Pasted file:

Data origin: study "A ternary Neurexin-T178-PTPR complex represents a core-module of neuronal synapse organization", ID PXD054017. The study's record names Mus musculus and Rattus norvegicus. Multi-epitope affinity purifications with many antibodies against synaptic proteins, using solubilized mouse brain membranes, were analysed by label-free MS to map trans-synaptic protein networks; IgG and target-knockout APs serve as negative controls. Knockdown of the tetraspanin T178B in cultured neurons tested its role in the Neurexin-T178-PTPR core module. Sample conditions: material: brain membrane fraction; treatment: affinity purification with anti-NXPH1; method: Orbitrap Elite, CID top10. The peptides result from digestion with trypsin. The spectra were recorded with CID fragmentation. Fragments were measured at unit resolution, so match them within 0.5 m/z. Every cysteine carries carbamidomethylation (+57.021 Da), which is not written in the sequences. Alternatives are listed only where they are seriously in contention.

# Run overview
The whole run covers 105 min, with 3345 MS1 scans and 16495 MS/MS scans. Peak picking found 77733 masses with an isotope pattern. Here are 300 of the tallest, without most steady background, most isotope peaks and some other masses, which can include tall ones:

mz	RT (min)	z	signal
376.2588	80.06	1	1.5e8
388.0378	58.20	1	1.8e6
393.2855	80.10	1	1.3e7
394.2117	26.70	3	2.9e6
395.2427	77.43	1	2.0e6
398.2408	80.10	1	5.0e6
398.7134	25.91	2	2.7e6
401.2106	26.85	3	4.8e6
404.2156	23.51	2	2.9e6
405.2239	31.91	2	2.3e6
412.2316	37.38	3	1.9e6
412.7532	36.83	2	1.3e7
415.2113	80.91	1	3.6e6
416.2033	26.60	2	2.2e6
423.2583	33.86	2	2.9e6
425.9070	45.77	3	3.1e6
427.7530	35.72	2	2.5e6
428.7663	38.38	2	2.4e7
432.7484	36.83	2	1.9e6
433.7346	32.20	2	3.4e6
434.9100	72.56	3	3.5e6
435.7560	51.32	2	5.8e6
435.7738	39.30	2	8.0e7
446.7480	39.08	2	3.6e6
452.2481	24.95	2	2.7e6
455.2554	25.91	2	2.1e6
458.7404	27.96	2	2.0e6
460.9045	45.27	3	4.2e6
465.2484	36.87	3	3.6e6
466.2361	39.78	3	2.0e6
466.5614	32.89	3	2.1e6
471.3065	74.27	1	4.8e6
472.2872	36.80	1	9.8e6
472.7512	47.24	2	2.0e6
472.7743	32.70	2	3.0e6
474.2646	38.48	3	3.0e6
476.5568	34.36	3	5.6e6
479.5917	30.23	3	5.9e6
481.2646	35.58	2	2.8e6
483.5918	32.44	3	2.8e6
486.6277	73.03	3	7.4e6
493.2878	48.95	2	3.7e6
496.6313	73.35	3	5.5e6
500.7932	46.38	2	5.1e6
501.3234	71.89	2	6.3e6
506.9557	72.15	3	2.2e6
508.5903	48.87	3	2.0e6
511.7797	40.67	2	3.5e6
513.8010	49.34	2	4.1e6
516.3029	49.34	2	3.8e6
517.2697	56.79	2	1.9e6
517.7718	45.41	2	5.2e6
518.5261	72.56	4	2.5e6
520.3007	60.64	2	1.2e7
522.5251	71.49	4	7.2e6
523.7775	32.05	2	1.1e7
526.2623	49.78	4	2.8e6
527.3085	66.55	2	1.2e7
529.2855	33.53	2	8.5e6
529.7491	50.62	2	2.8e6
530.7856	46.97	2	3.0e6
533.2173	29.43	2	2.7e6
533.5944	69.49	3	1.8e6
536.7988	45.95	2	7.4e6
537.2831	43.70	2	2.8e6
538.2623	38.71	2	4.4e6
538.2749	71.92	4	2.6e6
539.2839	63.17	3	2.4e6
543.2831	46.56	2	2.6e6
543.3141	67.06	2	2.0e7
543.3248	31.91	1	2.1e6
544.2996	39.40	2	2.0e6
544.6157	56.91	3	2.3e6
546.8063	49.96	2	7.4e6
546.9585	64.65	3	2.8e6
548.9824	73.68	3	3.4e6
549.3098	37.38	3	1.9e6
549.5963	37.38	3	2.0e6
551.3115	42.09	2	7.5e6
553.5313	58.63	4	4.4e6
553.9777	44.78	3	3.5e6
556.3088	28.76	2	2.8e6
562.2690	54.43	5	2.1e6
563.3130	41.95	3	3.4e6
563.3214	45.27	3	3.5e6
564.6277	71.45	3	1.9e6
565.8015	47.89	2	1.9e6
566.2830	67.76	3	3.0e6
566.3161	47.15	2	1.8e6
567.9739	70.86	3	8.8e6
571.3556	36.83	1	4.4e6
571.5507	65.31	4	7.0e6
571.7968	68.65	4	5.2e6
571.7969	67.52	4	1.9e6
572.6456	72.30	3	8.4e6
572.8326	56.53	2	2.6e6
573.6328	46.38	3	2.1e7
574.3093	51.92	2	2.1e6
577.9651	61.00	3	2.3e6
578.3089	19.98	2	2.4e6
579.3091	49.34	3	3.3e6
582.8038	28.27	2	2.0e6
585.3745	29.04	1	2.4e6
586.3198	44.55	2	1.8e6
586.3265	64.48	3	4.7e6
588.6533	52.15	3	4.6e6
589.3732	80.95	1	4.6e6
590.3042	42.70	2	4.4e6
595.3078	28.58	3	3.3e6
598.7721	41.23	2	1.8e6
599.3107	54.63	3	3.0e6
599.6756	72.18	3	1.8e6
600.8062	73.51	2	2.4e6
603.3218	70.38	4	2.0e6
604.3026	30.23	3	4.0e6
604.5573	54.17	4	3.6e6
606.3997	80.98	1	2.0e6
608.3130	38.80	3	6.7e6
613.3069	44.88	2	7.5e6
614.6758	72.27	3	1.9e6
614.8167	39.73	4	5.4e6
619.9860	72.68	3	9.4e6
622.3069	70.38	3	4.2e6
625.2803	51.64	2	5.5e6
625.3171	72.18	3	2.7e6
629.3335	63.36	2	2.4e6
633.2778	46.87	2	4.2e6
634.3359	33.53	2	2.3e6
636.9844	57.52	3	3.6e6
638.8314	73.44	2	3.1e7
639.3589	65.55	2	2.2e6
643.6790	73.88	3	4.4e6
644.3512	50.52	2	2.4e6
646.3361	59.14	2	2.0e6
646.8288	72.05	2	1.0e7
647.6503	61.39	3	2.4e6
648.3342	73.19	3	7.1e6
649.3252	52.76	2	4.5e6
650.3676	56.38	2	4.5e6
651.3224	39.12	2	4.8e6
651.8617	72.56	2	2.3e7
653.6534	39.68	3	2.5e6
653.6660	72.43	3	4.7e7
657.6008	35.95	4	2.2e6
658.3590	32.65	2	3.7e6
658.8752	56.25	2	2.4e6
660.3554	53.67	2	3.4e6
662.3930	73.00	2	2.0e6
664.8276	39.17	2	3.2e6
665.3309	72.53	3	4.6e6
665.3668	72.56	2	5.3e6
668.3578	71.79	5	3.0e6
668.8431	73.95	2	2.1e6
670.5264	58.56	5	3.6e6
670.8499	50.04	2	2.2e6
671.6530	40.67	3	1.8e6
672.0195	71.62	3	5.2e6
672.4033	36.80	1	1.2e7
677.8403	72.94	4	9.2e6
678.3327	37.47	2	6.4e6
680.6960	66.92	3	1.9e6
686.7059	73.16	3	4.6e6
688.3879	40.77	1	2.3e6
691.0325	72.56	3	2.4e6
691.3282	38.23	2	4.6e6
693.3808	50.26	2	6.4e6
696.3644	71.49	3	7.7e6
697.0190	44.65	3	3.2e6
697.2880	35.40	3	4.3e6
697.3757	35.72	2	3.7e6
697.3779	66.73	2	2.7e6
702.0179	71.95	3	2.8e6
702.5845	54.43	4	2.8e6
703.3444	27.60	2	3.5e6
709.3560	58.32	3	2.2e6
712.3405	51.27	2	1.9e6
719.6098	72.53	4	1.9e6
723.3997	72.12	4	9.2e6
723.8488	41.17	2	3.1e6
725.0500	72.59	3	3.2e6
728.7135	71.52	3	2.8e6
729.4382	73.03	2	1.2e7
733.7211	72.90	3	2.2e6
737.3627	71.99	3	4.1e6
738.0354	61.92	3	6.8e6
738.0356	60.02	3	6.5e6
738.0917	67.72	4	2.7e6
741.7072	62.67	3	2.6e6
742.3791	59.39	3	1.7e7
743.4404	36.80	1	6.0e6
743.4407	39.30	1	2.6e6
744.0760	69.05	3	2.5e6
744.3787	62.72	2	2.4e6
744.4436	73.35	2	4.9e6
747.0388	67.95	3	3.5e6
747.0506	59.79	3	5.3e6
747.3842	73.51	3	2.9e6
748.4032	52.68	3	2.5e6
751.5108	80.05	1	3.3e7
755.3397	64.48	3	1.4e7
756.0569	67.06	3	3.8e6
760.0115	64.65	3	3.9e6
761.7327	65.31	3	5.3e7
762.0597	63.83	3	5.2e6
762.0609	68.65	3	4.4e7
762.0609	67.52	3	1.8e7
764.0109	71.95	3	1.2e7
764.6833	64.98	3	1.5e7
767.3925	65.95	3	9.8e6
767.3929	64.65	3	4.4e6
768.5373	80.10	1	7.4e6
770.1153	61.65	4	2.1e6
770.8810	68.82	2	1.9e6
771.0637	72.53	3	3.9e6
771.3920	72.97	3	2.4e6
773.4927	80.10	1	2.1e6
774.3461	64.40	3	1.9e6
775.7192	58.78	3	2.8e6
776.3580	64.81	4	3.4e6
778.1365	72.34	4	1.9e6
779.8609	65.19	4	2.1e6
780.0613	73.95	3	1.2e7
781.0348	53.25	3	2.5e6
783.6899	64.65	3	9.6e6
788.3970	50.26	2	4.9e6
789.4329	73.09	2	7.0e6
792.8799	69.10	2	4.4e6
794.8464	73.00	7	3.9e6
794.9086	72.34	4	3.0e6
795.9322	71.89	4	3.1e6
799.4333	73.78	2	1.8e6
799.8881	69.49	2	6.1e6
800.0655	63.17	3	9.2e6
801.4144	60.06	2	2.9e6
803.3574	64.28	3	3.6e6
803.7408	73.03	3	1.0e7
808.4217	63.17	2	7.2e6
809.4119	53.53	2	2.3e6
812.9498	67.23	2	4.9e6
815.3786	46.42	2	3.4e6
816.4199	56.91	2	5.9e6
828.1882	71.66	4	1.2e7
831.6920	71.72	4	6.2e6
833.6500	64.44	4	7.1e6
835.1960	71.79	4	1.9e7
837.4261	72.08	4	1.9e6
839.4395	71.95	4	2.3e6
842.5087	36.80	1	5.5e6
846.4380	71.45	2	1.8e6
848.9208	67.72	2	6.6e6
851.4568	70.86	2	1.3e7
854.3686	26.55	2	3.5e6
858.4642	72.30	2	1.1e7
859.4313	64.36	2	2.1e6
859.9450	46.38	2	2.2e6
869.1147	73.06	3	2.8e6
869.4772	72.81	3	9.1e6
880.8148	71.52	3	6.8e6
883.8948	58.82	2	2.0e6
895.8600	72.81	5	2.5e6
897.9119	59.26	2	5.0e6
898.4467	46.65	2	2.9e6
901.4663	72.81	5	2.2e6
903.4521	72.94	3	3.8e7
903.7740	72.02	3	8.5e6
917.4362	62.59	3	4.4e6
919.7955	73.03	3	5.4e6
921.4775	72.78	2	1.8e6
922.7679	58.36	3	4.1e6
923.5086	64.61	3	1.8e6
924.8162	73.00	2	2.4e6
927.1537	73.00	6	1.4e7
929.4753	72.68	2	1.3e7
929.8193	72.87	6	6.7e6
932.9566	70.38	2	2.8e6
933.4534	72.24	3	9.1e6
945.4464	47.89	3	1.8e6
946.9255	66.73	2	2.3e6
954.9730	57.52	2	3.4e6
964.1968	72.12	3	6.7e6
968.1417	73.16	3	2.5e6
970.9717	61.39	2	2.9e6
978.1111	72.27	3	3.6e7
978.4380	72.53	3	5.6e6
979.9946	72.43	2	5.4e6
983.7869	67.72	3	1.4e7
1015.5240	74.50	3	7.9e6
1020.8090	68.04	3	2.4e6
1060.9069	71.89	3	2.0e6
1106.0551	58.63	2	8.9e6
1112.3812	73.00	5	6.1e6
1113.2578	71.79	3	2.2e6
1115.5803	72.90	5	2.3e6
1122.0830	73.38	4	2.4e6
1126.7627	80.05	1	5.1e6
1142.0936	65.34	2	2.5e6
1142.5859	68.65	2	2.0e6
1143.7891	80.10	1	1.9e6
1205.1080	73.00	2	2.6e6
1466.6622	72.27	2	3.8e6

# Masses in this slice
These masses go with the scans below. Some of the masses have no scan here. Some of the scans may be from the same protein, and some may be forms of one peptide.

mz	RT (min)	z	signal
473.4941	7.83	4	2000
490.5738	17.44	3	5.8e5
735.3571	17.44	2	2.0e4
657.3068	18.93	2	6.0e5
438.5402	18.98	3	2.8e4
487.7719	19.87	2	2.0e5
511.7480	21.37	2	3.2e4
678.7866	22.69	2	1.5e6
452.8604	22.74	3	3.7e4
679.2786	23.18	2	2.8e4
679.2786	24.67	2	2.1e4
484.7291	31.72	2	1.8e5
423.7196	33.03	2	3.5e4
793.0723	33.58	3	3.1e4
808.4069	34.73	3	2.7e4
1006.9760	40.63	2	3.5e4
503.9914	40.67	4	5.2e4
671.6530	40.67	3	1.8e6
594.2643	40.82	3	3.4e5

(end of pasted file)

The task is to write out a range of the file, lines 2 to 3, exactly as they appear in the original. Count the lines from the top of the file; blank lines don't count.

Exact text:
# Run overview
The whole run covers 105 min, with 3345 MS1 scans and 16495 MS/MS scans. Peak picking found 77733 masses with an isotope pattern. Here are 300 of the tallest, without most steady background, most isotope peaks and some other masses, which can include tall ones: